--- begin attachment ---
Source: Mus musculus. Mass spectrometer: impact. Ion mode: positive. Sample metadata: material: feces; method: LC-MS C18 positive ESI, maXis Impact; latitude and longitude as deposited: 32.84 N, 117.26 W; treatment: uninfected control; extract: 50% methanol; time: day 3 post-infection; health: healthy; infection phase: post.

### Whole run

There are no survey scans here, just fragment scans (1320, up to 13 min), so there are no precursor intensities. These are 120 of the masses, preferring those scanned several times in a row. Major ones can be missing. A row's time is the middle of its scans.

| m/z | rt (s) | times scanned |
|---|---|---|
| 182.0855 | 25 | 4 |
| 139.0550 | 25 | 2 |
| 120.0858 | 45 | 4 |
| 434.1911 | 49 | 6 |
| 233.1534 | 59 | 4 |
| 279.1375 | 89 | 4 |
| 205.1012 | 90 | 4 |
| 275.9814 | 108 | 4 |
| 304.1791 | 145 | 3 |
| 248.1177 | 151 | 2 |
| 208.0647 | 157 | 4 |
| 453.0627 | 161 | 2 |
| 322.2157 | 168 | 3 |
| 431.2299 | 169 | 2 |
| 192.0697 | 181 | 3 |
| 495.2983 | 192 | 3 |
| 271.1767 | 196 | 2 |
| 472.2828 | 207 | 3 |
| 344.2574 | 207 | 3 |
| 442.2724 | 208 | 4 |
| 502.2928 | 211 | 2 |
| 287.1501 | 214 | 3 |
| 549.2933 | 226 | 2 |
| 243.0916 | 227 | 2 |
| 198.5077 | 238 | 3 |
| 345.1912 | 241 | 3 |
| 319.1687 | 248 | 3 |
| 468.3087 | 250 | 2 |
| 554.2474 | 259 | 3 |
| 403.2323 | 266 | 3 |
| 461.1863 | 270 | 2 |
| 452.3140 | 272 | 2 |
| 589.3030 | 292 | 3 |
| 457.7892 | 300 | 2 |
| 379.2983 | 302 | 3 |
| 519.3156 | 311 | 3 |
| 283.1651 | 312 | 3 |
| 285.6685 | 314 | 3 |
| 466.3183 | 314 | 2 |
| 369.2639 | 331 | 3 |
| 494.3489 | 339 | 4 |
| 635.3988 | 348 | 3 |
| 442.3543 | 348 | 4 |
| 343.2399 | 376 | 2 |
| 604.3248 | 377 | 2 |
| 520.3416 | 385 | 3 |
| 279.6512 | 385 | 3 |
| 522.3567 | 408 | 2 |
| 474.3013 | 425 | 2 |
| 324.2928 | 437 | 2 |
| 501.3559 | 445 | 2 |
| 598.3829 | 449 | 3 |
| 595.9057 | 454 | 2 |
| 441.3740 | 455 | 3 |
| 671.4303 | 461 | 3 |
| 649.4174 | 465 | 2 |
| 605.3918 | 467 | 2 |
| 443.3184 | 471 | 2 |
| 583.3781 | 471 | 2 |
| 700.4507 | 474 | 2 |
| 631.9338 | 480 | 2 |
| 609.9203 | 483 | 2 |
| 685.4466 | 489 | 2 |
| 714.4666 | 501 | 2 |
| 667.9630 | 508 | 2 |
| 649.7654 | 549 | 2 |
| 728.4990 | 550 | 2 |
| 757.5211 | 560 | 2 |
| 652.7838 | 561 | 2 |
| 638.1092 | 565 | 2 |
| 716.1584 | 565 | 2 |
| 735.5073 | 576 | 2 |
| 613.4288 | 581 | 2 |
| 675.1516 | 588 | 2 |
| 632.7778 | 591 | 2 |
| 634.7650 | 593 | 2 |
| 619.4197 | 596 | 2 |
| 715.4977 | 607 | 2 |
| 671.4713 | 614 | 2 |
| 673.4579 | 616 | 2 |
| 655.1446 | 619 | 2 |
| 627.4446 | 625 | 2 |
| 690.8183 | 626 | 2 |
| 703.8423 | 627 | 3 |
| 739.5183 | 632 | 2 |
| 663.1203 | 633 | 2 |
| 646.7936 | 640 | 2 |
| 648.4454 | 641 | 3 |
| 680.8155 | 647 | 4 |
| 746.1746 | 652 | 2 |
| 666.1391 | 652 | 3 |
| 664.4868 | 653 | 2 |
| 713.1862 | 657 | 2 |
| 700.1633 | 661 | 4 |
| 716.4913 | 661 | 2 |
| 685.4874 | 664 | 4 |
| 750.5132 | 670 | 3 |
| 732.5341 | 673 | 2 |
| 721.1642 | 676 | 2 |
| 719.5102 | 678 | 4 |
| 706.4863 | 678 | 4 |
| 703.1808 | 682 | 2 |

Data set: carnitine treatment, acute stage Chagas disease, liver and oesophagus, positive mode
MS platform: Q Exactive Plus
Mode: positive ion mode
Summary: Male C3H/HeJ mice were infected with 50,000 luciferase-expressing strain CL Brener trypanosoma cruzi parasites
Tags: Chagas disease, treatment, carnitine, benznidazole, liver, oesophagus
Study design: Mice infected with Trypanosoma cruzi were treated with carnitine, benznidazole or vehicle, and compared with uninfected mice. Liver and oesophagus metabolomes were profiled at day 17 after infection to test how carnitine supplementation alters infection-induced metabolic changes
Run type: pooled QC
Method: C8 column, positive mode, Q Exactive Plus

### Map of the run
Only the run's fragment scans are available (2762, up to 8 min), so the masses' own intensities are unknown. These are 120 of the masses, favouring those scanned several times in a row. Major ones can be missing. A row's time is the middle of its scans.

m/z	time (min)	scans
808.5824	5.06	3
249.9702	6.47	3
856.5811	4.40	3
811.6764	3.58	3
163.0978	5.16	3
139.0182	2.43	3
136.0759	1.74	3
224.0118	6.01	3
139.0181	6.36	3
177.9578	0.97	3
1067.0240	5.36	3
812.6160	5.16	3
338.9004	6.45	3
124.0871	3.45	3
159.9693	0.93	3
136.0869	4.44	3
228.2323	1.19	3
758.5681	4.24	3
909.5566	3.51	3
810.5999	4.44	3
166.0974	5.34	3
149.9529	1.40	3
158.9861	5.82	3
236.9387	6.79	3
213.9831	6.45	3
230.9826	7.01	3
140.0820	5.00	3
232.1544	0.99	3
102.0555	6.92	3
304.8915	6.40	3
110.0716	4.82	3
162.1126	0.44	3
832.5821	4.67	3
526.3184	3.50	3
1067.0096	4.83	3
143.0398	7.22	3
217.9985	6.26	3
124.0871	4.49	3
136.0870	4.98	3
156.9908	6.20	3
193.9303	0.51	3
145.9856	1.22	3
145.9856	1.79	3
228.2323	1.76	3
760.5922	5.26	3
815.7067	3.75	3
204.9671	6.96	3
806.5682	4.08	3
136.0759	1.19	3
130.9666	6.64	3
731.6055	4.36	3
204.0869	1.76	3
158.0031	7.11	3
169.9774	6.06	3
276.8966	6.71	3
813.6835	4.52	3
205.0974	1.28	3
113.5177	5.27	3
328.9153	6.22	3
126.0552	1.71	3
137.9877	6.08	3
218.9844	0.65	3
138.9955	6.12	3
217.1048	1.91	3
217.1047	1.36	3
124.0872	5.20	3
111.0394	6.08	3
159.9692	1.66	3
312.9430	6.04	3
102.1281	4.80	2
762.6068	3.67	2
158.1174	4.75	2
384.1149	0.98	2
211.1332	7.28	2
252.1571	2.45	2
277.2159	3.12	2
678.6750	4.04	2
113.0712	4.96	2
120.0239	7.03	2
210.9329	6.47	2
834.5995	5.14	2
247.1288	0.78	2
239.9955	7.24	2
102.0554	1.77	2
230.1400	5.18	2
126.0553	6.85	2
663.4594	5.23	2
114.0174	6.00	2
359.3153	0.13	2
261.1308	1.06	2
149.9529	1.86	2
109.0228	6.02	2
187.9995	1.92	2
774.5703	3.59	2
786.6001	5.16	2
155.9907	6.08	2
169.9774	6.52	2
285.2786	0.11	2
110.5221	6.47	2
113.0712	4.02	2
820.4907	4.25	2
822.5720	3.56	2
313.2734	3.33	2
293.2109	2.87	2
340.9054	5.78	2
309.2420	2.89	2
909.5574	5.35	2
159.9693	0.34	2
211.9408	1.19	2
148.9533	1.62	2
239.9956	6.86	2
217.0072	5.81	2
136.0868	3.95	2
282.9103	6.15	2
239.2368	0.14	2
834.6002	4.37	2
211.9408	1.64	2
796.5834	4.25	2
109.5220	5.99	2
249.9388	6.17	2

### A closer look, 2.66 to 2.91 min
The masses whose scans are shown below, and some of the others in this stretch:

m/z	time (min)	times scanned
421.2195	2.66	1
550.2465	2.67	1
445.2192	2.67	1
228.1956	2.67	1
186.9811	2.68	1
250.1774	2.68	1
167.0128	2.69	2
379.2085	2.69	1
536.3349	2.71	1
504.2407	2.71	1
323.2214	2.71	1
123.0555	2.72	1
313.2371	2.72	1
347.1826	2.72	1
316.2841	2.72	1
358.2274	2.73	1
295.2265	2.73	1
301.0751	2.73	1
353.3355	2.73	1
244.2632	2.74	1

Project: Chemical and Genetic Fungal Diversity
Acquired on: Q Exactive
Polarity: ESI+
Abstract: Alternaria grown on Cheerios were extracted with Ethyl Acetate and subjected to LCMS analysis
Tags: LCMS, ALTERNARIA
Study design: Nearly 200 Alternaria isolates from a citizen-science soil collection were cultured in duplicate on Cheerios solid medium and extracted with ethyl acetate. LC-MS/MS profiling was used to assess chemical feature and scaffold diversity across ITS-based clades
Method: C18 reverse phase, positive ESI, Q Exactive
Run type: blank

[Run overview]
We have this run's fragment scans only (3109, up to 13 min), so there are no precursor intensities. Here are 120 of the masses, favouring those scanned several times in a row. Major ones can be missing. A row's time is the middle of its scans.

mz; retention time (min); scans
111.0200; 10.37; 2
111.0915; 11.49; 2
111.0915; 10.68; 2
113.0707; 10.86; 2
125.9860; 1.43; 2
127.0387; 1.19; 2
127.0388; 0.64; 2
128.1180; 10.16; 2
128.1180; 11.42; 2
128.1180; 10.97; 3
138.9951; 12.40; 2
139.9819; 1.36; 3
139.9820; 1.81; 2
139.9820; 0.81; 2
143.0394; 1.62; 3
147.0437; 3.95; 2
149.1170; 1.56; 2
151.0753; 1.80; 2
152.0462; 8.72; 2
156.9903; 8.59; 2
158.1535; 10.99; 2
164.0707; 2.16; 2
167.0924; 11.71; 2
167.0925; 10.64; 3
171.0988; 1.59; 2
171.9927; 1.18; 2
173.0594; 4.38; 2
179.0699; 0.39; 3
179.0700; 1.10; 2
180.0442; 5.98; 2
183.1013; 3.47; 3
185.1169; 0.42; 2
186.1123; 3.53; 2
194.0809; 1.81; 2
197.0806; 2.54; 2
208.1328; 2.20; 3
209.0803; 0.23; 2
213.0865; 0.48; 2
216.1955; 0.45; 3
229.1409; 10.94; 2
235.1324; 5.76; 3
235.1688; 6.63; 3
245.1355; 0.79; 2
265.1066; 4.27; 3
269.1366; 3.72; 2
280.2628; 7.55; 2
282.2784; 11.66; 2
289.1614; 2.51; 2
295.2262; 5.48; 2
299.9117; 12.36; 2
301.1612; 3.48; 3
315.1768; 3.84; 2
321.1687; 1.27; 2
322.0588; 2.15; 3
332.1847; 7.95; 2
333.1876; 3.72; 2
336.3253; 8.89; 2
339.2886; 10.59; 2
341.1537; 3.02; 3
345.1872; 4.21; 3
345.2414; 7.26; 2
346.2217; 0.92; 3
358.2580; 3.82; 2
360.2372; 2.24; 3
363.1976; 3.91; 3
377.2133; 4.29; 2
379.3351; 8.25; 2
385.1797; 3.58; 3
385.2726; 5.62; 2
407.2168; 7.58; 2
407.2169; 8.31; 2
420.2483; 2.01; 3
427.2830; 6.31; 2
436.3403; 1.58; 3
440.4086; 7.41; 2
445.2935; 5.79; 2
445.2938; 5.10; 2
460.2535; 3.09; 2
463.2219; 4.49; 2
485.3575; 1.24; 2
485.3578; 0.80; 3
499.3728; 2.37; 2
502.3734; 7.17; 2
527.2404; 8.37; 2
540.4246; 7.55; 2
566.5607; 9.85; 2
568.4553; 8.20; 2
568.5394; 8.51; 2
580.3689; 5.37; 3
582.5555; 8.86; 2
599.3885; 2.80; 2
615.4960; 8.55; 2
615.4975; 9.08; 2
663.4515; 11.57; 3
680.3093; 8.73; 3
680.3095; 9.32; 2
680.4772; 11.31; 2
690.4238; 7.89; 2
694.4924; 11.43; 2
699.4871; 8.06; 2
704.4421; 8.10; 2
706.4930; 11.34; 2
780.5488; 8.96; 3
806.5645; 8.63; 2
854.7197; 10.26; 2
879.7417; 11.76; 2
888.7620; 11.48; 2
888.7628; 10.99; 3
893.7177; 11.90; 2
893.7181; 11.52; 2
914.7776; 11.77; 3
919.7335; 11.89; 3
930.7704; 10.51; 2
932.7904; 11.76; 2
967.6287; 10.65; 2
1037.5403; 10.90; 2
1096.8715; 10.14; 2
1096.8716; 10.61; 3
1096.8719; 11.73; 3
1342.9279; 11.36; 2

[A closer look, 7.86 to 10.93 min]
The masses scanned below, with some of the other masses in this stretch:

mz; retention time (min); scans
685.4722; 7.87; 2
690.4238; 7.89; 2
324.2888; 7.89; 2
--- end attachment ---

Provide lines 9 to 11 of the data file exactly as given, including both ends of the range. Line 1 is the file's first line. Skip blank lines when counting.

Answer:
| 434.1911 | 49 | 6 |
| 233.1534 | 59 | 4 |
| 279.1375 | 89 | 4 |